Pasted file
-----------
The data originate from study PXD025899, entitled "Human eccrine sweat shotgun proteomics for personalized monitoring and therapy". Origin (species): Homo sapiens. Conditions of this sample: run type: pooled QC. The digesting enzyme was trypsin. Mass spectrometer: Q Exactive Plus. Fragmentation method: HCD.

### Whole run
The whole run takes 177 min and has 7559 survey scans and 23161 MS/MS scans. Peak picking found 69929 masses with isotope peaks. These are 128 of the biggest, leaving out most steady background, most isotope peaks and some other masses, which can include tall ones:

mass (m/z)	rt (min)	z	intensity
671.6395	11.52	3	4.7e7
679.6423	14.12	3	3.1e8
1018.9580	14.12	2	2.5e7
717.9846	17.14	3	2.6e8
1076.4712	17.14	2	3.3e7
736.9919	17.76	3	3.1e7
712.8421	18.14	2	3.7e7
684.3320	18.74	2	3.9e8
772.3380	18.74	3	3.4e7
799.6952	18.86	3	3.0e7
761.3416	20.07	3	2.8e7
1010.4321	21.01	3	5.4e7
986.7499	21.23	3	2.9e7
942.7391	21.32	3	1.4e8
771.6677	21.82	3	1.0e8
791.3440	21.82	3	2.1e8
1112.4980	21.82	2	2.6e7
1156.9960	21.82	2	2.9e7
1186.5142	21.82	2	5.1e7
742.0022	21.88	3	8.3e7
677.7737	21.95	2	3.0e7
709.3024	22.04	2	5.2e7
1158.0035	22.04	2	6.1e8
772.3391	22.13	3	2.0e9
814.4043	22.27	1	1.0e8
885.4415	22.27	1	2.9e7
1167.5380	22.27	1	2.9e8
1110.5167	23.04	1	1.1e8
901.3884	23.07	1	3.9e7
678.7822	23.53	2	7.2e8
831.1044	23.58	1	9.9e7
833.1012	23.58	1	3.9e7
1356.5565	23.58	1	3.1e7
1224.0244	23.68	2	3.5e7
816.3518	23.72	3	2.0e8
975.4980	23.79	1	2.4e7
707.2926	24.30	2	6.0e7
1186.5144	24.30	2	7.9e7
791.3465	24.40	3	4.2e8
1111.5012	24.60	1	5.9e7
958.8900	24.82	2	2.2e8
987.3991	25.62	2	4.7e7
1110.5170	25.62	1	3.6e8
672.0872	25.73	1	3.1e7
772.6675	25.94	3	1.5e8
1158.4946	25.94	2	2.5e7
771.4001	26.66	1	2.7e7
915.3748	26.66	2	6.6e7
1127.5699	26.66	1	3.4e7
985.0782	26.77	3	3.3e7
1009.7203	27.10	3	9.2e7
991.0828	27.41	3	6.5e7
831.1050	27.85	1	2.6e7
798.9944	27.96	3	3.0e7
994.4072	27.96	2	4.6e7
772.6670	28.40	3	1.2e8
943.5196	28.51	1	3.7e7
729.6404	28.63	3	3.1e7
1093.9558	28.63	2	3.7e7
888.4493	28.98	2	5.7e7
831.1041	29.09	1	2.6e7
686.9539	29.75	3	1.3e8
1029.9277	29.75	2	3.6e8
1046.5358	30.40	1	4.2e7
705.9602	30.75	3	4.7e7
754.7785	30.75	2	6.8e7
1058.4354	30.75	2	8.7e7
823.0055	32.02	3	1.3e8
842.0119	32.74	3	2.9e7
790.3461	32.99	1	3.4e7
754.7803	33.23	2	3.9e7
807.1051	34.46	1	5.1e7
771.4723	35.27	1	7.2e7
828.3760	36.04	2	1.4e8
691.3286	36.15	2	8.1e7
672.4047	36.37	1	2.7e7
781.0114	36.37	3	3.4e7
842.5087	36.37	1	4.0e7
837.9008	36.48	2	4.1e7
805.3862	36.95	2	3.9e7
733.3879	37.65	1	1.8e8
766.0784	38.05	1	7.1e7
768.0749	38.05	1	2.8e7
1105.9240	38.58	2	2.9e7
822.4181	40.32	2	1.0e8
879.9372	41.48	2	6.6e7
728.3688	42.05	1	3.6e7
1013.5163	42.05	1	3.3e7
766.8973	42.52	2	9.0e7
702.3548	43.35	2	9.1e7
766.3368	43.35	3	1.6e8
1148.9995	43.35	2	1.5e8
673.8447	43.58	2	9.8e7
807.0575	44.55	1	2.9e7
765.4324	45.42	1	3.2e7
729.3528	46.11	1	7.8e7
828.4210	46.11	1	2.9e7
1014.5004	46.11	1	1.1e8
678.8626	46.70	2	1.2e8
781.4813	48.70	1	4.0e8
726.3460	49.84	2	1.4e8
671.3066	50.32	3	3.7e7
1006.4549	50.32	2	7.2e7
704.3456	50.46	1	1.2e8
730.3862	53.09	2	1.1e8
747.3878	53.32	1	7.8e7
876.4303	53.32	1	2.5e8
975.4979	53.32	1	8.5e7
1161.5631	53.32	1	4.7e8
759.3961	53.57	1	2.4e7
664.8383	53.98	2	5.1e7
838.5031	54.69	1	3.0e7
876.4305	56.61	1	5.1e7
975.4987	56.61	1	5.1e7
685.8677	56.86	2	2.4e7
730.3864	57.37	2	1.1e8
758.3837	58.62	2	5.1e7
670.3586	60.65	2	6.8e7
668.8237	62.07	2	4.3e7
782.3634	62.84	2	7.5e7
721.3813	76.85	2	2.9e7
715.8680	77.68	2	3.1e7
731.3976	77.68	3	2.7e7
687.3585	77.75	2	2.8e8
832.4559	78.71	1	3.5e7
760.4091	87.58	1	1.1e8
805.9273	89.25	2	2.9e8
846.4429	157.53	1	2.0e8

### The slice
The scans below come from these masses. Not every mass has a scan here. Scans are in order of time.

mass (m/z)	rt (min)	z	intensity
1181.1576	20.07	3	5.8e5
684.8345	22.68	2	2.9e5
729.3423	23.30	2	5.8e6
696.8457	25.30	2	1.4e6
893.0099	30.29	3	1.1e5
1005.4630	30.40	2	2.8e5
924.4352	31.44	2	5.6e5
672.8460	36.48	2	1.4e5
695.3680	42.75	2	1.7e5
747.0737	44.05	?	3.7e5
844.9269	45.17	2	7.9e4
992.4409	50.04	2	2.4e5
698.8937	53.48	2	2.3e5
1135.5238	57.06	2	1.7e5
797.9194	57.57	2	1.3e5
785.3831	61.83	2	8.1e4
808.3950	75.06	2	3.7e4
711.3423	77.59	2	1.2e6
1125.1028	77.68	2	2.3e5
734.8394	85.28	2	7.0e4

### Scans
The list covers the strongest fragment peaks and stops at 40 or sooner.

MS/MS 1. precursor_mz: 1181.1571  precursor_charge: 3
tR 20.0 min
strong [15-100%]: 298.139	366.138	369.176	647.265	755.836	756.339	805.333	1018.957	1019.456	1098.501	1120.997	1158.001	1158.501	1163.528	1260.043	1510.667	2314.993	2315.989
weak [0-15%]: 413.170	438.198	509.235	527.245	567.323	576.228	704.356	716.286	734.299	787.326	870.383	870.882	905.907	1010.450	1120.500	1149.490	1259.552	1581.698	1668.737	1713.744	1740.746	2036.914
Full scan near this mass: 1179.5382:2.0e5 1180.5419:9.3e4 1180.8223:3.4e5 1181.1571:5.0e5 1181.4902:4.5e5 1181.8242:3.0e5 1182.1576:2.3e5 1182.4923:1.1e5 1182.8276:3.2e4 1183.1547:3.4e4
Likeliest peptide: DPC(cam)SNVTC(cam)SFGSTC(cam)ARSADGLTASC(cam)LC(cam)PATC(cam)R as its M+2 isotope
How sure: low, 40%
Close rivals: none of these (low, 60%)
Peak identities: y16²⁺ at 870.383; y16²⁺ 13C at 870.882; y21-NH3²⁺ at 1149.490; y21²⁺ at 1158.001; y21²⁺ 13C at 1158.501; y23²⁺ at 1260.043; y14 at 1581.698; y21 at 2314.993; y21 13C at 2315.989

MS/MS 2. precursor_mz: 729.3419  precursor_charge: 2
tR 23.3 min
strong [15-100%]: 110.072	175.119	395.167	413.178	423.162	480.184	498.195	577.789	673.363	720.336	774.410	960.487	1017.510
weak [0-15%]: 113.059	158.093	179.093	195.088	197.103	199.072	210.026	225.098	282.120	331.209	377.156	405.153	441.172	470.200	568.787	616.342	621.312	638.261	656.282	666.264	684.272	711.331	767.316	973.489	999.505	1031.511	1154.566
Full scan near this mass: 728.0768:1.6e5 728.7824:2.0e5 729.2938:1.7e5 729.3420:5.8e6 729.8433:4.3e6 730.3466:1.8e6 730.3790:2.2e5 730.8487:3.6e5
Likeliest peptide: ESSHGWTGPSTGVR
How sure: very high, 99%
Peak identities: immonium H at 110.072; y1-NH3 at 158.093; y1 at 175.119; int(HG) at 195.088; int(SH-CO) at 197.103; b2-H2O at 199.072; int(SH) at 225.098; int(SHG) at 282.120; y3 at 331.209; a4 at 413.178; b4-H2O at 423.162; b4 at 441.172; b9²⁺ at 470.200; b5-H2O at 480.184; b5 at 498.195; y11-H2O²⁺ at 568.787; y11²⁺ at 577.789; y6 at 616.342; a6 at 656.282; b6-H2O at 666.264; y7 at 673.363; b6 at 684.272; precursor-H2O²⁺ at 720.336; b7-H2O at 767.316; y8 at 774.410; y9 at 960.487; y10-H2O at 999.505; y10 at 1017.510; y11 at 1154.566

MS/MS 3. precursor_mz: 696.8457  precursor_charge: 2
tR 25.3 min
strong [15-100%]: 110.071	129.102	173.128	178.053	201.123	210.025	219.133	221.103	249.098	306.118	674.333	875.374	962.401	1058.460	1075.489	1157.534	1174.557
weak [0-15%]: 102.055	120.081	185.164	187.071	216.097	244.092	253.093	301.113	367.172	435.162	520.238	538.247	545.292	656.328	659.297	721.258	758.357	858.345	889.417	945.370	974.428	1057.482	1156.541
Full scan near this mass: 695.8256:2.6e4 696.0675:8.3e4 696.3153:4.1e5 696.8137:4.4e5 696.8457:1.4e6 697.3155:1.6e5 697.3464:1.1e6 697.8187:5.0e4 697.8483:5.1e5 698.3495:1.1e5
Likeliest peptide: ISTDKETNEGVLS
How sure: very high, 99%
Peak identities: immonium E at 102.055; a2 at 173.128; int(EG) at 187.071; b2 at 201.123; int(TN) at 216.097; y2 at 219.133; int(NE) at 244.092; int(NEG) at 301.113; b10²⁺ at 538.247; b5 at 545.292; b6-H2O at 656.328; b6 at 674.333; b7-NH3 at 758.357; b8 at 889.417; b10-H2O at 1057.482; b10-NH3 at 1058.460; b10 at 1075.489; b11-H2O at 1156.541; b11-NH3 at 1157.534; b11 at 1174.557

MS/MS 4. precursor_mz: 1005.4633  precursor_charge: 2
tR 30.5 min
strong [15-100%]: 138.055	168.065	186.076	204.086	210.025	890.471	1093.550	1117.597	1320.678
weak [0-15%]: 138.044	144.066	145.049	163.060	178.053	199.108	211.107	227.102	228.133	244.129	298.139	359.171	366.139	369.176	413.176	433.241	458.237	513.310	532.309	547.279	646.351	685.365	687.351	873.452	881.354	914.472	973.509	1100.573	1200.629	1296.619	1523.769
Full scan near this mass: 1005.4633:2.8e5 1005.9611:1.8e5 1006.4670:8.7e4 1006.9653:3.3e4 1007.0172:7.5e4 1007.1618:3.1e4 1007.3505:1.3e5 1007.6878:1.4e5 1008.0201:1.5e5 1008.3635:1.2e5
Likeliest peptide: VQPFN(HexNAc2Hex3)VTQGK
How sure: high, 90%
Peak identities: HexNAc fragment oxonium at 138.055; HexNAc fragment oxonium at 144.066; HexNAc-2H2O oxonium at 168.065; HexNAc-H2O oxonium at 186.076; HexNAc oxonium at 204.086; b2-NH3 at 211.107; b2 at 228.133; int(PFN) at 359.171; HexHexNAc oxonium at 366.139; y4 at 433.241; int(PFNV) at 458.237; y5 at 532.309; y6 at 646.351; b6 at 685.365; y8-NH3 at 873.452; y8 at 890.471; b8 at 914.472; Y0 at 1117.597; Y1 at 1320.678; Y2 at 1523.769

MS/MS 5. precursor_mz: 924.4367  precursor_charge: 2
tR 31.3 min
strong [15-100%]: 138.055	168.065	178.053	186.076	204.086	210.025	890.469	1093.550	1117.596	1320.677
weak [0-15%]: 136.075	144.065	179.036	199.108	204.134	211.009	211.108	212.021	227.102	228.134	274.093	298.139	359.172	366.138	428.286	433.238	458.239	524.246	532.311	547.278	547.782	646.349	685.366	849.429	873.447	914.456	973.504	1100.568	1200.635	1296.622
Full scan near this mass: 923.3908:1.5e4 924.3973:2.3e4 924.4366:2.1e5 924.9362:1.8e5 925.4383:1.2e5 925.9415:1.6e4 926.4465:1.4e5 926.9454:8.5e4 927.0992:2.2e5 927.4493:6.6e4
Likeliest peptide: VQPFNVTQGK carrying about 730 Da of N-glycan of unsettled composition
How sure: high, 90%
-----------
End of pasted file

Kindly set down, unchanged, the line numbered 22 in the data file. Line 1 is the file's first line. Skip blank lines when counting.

1156.9960	21.82	2	2.9e7